Heavy portfolio rotation towards foreign assets (initiated by the giant public pension fund GPIF) has effectively created strong demand for currency-risk hedging among Japanese investors.

These hedges, set up through the cross-currency basis swaps market, triggered a “Japan premium” on the yen leg of swap contracts (chart 3). This premium has wiped out part of the additional anticipated remuneration from foreign bonds. Investing in foreign bonds has therefore become less attractive for domestic investors, which increases their dependence on the JGB market.

Chart 3 | Japan: spread of cross-currency basis swaps

The BoJ is therefore facing a new challenge of finding fresh sources of purchasable assets in the context of its quantitative easing program. Governor Kuroda will be under heavy pressure to implement new stimulus measures at the meeting scheduled on 28 April. The BoJ could always broaden its QQE margins by stepping-up its risky asset purchases (local government bonds, equity ETFs, J-REITS), although the amounts involved would remain modest, given the limited size and liquidity of these markets.

Even an extension of maturities among purchased JGBs would fail to sustain the QQE program long enough to credibly achieve target inflation of 2%.

An alternative option would be to abandon the quantitative objective of increasing money supply and instead target long-term interest rates directly. The BoJ would undertake to maintain longterm rates below a given ceiling limit as long as anticipated inflation remains low. The most credible strategy would nonetheless be for the BoJ to acknowledge that QQE implicitly monetizes public debt (chart 4) and therefore only makes sense if it is coordinated with an ambitious budgetary stimulus program and structural reforms. This amounts to reminding the government of the meaning behind the legend of the three samurai arrows: each one breaks easily on its own, but they are more resilient when held together.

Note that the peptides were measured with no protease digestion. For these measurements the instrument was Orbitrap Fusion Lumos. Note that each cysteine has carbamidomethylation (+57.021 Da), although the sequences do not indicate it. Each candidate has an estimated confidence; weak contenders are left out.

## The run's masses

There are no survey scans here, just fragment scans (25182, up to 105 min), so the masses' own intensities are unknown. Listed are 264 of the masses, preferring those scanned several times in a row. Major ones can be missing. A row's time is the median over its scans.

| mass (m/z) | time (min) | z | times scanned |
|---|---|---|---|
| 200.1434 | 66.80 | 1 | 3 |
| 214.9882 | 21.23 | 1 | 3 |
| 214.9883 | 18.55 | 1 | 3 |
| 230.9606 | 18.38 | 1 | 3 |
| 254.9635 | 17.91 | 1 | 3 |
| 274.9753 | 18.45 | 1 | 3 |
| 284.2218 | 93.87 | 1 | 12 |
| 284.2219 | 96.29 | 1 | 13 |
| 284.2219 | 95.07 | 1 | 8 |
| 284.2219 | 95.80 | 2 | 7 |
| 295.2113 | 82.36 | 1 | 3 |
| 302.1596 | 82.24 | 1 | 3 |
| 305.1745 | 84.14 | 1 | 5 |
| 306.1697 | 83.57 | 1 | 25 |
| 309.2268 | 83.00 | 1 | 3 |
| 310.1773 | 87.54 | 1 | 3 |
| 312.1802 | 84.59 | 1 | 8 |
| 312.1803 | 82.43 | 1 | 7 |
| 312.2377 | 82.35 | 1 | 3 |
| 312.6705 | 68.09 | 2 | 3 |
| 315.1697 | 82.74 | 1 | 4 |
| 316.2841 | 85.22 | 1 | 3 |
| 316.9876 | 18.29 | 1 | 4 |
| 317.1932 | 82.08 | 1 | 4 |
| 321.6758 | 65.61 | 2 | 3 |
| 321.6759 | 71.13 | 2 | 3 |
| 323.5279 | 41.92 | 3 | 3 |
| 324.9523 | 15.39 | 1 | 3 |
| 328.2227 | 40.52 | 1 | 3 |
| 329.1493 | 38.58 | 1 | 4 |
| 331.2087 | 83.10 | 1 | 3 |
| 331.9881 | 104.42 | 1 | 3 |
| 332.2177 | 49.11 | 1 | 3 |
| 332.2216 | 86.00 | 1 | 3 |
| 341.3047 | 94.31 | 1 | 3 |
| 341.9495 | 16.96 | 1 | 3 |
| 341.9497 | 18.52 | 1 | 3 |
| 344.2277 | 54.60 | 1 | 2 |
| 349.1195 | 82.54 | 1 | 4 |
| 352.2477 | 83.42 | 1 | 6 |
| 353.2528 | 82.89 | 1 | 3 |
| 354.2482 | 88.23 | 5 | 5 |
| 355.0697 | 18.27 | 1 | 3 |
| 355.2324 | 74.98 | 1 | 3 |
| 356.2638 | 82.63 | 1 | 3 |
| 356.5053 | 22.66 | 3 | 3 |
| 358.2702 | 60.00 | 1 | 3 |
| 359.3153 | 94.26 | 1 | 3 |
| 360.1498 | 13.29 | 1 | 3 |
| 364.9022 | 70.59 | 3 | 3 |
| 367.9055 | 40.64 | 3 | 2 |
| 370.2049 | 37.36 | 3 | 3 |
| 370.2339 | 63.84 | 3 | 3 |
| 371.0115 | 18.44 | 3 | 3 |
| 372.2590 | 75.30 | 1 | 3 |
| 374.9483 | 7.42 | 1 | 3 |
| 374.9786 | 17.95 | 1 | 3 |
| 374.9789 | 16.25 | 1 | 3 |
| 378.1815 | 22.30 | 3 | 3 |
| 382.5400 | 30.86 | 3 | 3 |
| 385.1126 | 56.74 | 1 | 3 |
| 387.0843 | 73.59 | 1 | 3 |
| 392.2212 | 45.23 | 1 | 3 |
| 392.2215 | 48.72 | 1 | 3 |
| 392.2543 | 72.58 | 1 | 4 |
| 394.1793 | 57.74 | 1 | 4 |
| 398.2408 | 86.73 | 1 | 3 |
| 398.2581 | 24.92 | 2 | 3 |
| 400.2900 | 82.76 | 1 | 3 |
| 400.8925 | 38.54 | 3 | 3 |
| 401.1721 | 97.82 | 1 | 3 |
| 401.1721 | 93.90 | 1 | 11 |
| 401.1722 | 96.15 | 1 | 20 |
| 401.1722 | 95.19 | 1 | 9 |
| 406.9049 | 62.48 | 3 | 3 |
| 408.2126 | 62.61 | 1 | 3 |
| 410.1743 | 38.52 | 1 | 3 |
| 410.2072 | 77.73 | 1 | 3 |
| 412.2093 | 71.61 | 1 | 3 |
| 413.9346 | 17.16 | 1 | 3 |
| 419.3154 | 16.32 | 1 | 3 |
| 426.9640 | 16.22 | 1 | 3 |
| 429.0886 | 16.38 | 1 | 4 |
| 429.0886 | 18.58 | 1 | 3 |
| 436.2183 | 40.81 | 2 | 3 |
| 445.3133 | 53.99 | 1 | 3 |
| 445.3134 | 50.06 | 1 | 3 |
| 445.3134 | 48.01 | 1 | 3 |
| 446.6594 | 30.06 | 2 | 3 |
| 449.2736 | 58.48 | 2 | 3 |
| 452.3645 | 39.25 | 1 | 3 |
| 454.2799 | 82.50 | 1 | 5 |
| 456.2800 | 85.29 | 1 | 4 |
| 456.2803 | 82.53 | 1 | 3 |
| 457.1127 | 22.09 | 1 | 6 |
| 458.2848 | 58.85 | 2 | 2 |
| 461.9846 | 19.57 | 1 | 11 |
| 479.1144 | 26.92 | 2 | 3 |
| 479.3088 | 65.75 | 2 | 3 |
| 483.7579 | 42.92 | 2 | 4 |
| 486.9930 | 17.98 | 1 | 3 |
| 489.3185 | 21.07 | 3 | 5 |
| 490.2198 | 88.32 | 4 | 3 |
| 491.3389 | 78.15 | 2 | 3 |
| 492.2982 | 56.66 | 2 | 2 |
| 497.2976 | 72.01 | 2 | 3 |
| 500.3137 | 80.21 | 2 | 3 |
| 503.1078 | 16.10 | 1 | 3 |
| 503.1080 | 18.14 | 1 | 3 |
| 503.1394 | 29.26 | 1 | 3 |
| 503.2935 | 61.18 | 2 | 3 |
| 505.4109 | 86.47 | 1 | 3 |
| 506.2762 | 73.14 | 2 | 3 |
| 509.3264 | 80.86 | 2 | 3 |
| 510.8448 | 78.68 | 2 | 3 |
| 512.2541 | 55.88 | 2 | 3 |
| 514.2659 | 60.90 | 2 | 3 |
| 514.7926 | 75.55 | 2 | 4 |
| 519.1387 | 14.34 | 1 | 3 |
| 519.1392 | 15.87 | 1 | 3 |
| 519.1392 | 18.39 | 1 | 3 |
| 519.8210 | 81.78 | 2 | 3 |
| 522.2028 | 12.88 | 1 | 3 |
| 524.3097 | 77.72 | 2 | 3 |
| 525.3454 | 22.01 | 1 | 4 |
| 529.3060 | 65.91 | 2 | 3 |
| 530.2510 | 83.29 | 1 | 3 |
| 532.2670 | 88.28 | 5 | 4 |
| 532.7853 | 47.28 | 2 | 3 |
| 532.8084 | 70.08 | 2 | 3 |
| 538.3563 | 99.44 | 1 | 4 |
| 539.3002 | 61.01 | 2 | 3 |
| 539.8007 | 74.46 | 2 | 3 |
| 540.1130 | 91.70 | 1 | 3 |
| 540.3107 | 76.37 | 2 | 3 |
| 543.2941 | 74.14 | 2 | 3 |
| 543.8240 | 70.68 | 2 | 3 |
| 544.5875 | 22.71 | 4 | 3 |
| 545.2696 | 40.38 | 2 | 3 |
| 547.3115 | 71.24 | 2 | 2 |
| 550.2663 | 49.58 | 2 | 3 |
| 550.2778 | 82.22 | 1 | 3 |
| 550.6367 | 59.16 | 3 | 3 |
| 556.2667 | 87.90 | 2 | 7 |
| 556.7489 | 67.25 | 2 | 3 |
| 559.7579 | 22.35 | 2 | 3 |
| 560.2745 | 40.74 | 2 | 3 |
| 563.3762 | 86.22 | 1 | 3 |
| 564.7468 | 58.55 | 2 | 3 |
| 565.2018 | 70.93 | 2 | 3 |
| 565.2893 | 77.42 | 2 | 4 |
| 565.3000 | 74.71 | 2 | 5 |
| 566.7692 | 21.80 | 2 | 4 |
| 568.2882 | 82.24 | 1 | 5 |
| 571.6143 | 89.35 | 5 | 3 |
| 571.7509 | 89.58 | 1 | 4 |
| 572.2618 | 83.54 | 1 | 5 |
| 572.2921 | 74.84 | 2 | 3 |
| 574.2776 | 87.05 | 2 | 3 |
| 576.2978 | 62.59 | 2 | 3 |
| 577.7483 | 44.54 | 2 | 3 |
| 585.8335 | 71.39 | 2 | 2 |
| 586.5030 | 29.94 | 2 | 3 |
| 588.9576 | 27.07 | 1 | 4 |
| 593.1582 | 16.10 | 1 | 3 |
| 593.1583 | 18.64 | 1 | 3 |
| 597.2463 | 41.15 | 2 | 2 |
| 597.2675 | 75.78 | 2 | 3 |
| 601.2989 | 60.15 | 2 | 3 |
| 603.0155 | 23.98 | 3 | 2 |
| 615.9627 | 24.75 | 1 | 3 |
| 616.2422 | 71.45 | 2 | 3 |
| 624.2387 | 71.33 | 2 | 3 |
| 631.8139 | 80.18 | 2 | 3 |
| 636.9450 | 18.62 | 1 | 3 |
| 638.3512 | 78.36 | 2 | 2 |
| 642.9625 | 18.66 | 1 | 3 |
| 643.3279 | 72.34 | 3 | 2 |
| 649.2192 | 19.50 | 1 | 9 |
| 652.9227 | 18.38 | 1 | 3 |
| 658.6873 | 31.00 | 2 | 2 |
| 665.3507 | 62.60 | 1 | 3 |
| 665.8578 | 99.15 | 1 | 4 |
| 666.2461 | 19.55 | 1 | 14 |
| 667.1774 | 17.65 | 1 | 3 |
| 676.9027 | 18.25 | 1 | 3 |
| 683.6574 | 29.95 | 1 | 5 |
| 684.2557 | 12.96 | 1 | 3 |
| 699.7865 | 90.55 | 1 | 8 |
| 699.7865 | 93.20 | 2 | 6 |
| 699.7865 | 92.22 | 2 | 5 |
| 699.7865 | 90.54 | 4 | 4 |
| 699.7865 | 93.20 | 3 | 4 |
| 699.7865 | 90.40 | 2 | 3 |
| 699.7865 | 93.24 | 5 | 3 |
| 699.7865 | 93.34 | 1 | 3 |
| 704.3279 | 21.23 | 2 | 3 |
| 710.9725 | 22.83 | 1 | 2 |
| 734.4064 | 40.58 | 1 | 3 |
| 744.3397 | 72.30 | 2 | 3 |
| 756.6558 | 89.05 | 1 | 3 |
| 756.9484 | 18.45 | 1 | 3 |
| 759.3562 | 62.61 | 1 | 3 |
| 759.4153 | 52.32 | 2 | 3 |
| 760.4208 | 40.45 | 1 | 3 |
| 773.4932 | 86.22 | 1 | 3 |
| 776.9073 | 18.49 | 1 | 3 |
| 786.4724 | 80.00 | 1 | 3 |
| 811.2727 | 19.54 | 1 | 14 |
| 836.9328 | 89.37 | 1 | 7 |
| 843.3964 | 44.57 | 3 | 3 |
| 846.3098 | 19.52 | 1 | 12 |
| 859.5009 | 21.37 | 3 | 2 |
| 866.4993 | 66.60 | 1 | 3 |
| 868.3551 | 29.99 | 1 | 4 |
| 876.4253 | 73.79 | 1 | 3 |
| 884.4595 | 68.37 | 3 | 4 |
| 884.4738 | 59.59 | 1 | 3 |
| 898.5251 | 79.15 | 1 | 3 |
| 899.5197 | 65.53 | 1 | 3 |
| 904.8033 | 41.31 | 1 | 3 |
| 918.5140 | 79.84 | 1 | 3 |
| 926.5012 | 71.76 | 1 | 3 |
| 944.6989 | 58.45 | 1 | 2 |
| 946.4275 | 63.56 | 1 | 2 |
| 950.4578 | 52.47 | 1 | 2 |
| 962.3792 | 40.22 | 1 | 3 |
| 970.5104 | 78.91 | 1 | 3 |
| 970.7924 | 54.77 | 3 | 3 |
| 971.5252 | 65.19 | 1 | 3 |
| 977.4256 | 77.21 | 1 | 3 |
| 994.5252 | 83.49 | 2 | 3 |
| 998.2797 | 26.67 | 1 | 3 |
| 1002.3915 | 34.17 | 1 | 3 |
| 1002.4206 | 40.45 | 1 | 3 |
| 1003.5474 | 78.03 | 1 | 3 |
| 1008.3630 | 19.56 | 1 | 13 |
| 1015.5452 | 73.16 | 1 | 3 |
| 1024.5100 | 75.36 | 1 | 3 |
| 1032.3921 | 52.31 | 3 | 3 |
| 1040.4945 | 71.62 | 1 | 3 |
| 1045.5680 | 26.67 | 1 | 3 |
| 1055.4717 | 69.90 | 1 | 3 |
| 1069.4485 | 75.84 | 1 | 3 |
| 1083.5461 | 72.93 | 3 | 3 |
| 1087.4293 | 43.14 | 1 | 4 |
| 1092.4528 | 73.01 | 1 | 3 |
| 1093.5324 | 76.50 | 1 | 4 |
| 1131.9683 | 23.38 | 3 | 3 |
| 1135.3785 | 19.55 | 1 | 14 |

Chart 4 | Bank of Japan: share of the JGB market

As Japan boasts a position of net creditor compared to the rest of the world, public debt is a political matter rather than an economic issue. Japanese democracy has opted for demographic decline, to the benefit of national socio-cultural unity, which should help find a political solution to the challenge of an ageing population. The government nonetheless needs to accept that it has to clearly define the terms of the debate, instead of working behind the scenes by assigning quasifiscal targets to the central bank, which blurs boundaries between fiscal and monetary authority, and weakens Japanese democratic and capitalistic institutions.

Unfortunately, Prime Minister Abe no longer appears to enjoy the political capital to implement such a Big Bang. His reelection hinges on his promise to drastically adjust the budget, by increasing value added tax (VAT). If the next VAT hike expected in April 2017 is delayed, the government could have to re-establish its legitimacy by dissolving parliament again.

Japanese equities and long-term rates are likely to remain highly volatile given the imbalance in the JGB market and fears of QQE ending as early as mid-2017.

We remain underweight on Japanese equities in our global multi-asset portfolio.

Raphaël Gallardo , April 2016

Article also available in : English EN | français FR